In this issue
April 9, 2014

Jonathan Tobin: Why Did Kerry Lie About Israeli Blame?

Samuel G. Freedman: A resolution 70 years later for a father's unsettling legacy of ashes from Dachau

Jessica Ivins: A resolution 70 years later for a father's unsettling legacy of ashes from Dachau

Kim Giles: Asking for help is not weakness

Kathy Kristof and Barbara Hoch Marcus: 7 Great Growth Israeli Stocks

Matthew Mientka: How Beans, Peas, And Chickpeas Cleanse Bad Cholesterol and Lowers Risk of Heart Disease

Sabrina Bachai: 5 At-Home Treatments For Headaches

The Kosher Gourmet by Daniel Neman Have yourself a matzo ball: The secrets bubby never told you and recipes she could have never imagined

April 8, 2014

Lori Nawyn: At Your Wit's End and Back: Finding Peace

Susan B. Garland and Rachel L. Sheedy: Strategies Married Couples Can Use to Boost Benefits

David Muhlbaum: Smart Tax Deductions Non-Itemizers Can Claim

Jill Weisenberger, M.S., R.D.N., C.D.E : Before You Lose Your Mental Edge

Dana Dovey: Coffee Drinkers Rejoice! Your Cup Of Joe Can Prevent Death From Liver Disease

Chris Weller: Electric 'Thinking Cap' Puts Your Brain Power Into High Gear

The Kosher Gourmet by Marlene Parrish A gift of hazelnuts keeps giving --- for a variety of nutty recipes: Entree, side, soup, dessert

April 4, 2014

Rabbi David Gutterman: The Word for Nothing Means Everything

Charles Krauthammer: Kerry's folly, Chapter 3

Amy Peterson: A life of love: How to build lasting relationships with your children

John Ericson: Older Women: Save Your Heart, Prevent Stroke Don't Drink Diet

John Ericson: Why 50 million Americans will still have spring allergies after taking meds

Cameron Huddleston: Best and Worst Buys of April 2014

Stacy Rapacon: Great Mutual Funds for Young Investors

Sarah Boesveld: Teacher keeps promise to mail thousands of former students letters written by their past selves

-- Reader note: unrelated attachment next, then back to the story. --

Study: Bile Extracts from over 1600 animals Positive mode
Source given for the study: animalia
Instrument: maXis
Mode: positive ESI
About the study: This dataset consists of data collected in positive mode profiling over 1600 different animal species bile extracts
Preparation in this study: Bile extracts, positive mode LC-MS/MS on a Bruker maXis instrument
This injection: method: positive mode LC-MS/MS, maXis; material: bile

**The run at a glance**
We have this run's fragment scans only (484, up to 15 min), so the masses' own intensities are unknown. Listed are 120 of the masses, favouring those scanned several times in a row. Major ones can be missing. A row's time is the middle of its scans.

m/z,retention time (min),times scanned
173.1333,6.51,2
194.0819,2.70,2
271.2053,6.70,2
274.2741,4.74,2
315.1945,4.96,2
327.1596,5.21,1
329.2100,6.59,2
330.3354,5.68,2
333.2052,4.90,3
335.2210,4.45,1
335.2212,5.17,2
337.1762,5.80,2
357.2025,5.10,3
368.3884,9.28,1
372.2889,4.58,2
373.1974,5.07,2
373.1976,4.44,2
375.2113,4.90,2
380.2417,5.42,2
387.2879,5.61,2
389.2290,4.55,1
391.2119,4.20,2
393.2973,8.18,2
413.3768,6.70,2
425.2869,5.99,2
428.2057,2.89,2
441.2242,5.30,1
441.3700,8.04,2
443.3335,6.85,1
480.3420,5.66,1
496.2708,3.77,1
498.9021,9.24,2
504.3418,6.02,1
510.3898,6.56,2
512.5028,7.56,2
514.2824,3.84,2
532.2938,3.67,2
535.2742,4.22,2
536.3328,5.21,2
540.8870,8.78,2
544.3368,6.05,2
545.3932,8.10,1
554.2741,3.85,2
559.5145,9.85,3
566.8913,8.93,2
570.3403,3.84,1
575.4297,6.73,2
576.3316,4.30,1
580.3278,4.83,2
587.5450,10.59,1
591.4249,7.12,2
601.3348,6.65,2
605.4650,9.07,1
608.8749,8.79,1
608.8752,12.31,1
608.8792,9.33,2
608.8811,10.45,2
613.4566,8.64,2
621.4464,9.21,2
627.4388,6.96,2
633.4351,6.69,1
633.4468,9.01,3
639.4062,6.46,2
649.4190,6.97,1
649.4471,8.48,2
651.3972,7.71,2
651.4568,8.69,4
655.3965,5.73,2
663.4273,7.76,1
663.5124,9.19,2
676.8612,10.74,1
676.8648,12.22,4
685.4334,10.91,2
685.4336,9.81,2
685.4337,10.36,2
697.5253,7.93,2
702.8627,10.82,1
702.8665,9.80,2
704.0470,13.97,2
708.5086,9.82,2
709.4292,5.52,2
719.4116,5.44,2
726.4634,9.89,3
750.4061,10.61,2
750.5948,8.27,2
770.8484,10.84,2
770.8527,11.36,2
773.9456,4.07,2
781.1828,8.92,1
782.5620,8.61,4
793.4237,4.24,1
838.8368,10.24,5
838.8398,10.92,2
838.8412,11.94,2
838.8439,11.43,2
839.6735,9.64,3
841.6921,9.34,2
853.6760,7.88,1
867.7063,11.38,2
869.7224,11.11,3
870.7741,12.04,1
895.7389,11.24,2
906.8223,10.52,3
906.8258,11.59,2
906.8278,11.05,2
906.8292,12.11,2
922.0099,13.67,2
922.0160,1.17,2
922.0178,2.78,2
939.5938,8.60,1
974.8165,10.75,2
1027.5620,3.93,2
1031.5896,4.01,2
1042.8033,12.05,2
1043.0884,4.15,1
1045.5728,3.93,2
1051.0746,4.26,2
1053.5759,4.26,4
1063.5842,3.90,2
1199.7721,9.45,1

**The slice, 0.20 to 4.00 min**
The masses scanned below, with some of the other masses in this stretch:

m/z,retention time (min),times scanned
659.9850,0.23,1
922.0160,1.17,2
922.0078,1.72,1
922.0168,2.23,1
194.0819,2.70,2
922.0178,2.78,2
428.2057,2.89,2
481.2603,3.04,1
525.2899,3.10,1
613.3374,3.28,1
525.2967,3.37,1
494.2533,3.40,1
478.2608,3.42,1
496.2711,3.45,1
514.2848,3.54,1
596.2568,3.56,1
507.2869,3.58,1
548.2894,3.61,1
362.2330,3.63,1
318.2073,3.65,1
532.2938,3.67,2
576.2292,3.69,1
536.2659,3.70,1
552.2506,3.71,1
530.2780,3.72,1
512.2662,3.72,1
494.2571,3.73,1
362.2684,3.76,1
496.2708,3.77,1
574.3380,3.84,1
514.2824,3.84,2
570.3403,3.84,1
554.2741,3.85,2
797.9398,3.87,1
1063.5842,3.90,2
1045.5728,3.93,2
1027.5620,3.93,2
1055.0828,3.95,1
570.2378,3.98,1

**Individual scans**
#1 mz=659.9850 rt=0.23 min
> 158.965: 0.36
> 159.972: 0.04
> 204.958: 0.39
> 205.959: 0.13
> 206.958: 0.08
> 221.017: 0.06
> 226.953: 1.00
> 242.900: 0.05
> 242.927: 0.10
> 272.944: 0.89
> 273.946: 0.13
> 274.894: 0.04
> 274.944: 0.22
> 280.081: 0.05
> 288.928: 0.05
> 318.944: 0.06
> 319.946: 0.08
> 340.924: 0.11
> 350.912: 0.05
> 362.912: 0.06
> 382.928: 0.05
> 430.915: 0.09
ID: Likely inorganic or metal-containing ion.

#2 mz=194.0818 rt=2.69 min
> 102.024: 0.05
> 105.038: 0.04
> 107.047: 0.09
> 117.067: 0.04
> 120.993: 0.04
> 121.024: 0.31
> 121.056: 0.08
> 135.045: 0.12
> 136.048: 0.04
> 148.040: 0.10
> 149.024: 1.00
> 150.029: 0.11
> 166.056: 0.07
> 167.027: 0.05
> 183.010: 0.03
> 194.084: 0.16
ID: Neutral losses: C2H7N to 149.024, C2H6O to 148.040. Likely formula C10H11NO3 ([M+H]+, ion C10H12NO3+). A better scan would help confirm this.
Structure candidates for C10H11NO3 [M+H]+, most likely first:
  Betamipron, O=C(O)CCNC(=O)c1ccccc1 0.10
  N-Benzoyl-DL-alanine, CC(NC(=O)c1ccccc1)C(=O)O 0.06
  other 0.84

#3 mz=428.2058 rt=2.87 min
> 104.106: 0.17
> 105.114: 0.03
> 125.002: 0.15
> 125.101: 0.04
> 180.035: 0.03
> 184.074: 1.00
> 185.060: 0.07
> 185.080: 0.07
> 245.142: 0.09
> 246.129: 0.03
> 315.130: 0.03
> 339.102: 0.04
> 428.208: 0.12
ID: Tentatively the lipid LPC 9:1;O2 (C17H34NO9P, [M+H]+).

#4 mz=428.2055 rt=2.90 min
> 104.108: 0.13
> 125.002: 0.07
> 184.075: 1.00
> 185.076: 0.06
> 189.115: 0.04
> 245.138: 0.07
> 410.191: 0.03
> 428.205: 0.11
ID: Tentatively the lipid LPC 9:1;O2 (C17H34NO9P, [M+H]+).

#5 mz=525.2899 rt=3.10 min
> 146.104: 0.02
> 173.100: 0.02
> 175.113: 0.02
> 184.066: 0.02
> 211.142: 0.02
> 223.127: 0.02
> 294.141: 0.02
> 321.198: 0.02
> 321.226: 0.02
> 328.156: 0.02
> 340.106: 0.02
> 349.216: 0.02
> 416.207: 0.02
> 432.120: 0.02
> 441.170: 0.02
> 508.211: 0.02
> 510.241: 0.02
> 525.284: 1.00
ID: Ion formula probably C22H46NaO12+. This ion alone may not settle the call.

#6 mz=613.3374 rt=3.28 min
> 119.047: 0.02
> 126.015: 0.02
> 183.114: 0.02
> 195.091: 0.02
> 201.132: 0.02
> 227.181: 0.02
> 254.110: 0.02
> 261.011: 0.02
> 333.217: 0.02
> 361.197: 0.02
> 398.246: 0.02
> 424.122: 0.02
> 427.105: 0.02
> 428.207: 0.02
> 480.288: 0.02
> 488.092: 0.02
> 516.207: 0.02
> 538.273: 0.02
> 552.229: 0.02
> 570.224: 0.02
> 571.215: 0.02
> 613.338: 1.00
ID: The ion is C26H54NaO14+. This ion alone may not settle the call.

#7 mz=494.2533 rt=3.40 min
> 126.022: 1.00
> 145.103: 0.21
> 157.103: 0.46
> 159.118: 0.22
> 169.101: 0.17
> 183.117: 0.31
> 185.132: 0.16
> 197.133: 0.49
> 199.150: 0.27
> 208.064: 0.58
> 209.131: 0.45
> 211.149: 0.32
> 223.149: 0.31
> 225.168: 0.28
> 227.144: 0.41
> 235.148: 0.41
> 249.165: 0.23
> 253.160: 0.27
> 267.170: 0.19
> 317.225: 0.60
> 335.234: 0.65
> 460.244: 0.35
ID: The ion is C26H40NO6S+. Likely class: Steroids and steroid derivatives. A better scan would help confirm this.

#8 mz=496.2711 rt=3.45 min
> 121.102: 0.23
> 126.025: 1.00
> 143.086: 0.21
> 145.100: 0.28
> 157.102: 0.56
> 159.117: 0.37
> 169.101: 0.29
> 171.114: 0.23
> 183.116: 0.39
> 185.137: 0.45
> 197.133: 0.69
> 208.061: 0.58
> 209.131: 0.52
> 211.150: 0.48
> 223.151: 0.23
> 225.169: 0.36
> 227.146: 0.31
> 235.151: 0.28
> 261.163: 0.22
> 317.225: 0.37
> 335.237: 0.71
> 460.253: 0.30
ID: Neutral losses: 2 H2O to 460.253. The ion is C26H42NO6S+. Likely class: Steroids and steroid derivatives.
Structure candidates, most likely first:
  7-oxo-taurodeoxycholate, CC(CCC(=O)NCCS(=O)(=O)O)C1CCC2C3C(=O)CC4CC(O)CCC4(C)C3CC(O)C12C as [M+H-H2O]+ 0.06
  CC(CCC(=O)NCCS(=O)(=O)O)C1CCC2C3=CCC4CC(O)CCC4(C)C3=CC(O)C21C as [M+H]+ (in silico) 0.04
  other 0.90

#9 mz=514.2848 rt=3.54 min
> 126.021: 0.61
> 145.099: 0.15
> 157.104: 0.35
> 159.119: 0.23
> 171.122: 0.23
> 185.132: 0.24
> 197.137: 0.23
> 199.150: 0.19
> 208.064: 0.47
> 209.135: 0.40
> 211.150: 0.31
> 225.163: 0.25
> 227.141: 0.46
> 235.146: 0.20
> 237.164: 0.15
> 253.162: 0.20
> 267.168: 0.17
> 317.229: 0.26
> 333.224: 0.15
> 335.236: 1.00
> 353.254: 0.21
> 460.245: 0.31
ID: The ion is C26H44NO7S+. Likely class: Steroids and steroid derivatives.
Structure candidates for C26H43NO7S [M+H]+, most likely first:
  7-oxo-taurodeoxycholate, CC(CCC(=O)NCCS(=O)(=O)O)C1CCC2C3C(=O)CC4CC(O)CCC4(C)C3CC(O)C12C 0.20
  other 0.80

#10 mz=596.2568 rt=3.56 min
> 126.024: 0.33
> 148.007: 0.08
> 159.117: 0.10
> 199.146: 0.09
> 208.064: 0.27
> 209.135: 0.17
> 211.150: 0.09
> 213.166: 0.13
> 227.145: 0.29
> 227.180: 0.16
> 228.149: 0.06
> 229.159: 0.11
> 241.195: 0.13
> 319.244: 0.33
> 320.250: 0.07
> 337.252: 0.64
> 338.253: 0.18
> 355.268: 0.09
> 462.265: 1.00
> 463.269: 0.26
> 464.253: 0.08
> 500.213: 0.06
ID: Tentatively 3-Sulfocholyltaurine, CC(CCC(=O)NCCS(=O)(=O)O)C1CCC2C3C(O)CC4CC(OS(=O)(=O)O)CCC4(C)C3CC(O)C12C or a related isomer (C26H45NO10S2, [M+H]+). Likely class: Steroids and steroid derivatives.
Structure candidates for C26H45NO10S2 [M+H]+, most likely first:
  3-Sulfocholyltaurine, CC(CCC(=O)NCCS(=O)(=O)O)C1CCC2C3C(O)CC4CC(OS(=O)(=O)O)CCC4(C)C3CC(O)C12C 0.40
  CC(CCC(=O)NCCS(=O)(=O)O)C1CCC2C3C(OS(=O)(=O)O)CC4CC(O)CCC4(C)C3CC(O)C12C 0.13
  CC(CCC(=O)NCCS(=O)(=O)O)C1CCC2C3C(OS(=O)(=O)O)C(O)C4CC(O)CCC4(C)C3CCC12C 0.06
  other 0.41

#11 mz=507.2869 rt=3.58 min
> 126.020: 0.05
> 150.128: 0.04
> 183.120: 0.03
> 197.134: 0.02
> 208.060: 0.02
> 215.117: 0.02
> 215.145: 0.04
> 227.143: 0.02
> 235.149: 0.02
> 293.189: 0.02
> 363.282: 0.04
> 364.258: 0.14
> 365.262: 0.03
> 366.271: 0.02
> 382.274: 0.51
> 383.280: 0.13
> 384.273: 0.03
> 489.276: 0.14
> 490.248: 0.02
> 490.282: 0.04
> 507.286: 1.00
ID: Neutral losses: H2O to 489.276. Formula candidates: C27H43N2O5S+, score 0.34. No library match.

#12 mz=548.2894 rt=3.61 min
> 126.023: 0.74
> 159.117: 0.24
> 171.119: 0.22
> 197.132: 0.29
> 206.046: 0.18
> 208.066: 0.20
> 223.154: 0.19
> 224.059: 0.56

The Kosher Gourmet by Sharon Thompson Anyone can make a salad, you say. But can they make a great salad? (SECRETS, TESTED TECHNIQUES + 4 RECIPES, INCLUDING DRESSINGS)

April 2, 2014

Paul Greenberg: Death and joy in the spring

Dan Barry: Should South Carolina Jews be forced to maintain this chimney built by Germans serving the Nazis?

Mayra Bitsko: Save me! An alien took over my child's personality

Frank Clayton: Get happy: 20 scientifically proven happiness activities

Susan Scutti: It's Genetic! Obesity and the 'Carb Breakdown' Gene

Lecia Bushak: Why Hand Sanitizer May Actually Harm Your Health

Stacy Rapacon: Great Funds You Can Own for $500 or Less

Cameron Huddleston: 7 Ways to Save on Home Decor

The Kosher Gourmet by Steve Petusevsky Exploring ingredients as edible-stuffed containers (TWO RECIPES + TIPS & TECHINQUES)

Jewish World Review Dec. 7, 2011 / 11 Kislev, 5772

How many generations before U.S. is post-racial society?

By Nat Hentoff

http://www.JewishWorldReview.com | I remember when the civil rights movement was cresting in the late 1950s -- not only in the South -- sitting at jazz concerts and other public events, linking hands with blacks and whites in the same row, some of whom I didn't know, as we were singing "We Shall Overcome."

We haven't overcome. I was a friend of Dr. Kenneth Clark, a psychologist and professor whose research contributed significantly to the Supreme Court's unanimous 1954 Brown v. Board of Education decision that racial segregation in the public schools was unconstitutional. Clark was jubilant that day. Young blacks, he told me, could "now be proud that they are Americans."

The high court, however, kept weakening the impact of that ruling until Clark, a strong integrationist, said to me toward the end of his life: "I feel my life has been wasted."

Here we are, entering a presidential election year, when Sam Dillon reports ("Districts Pay Less in Poor Schools, Report Says," The New York Times, Nov. 30): "Tens of thousands of schools serving (mostly black and Hispanic) low-income students are being shortchanged because districts (due to lawful residential segregation) spend fewer state and local dollars on teacher salaries in those schools than on salaries in schools serving higher-income students."

In most big cities, the public schools are very markedly racially segregated -- including where I live, New York City, whose self-anointed "education mayor," Michael Bloomberg, has said nary a word about this segregation that results in an increasing deep racial gap in students' achievements.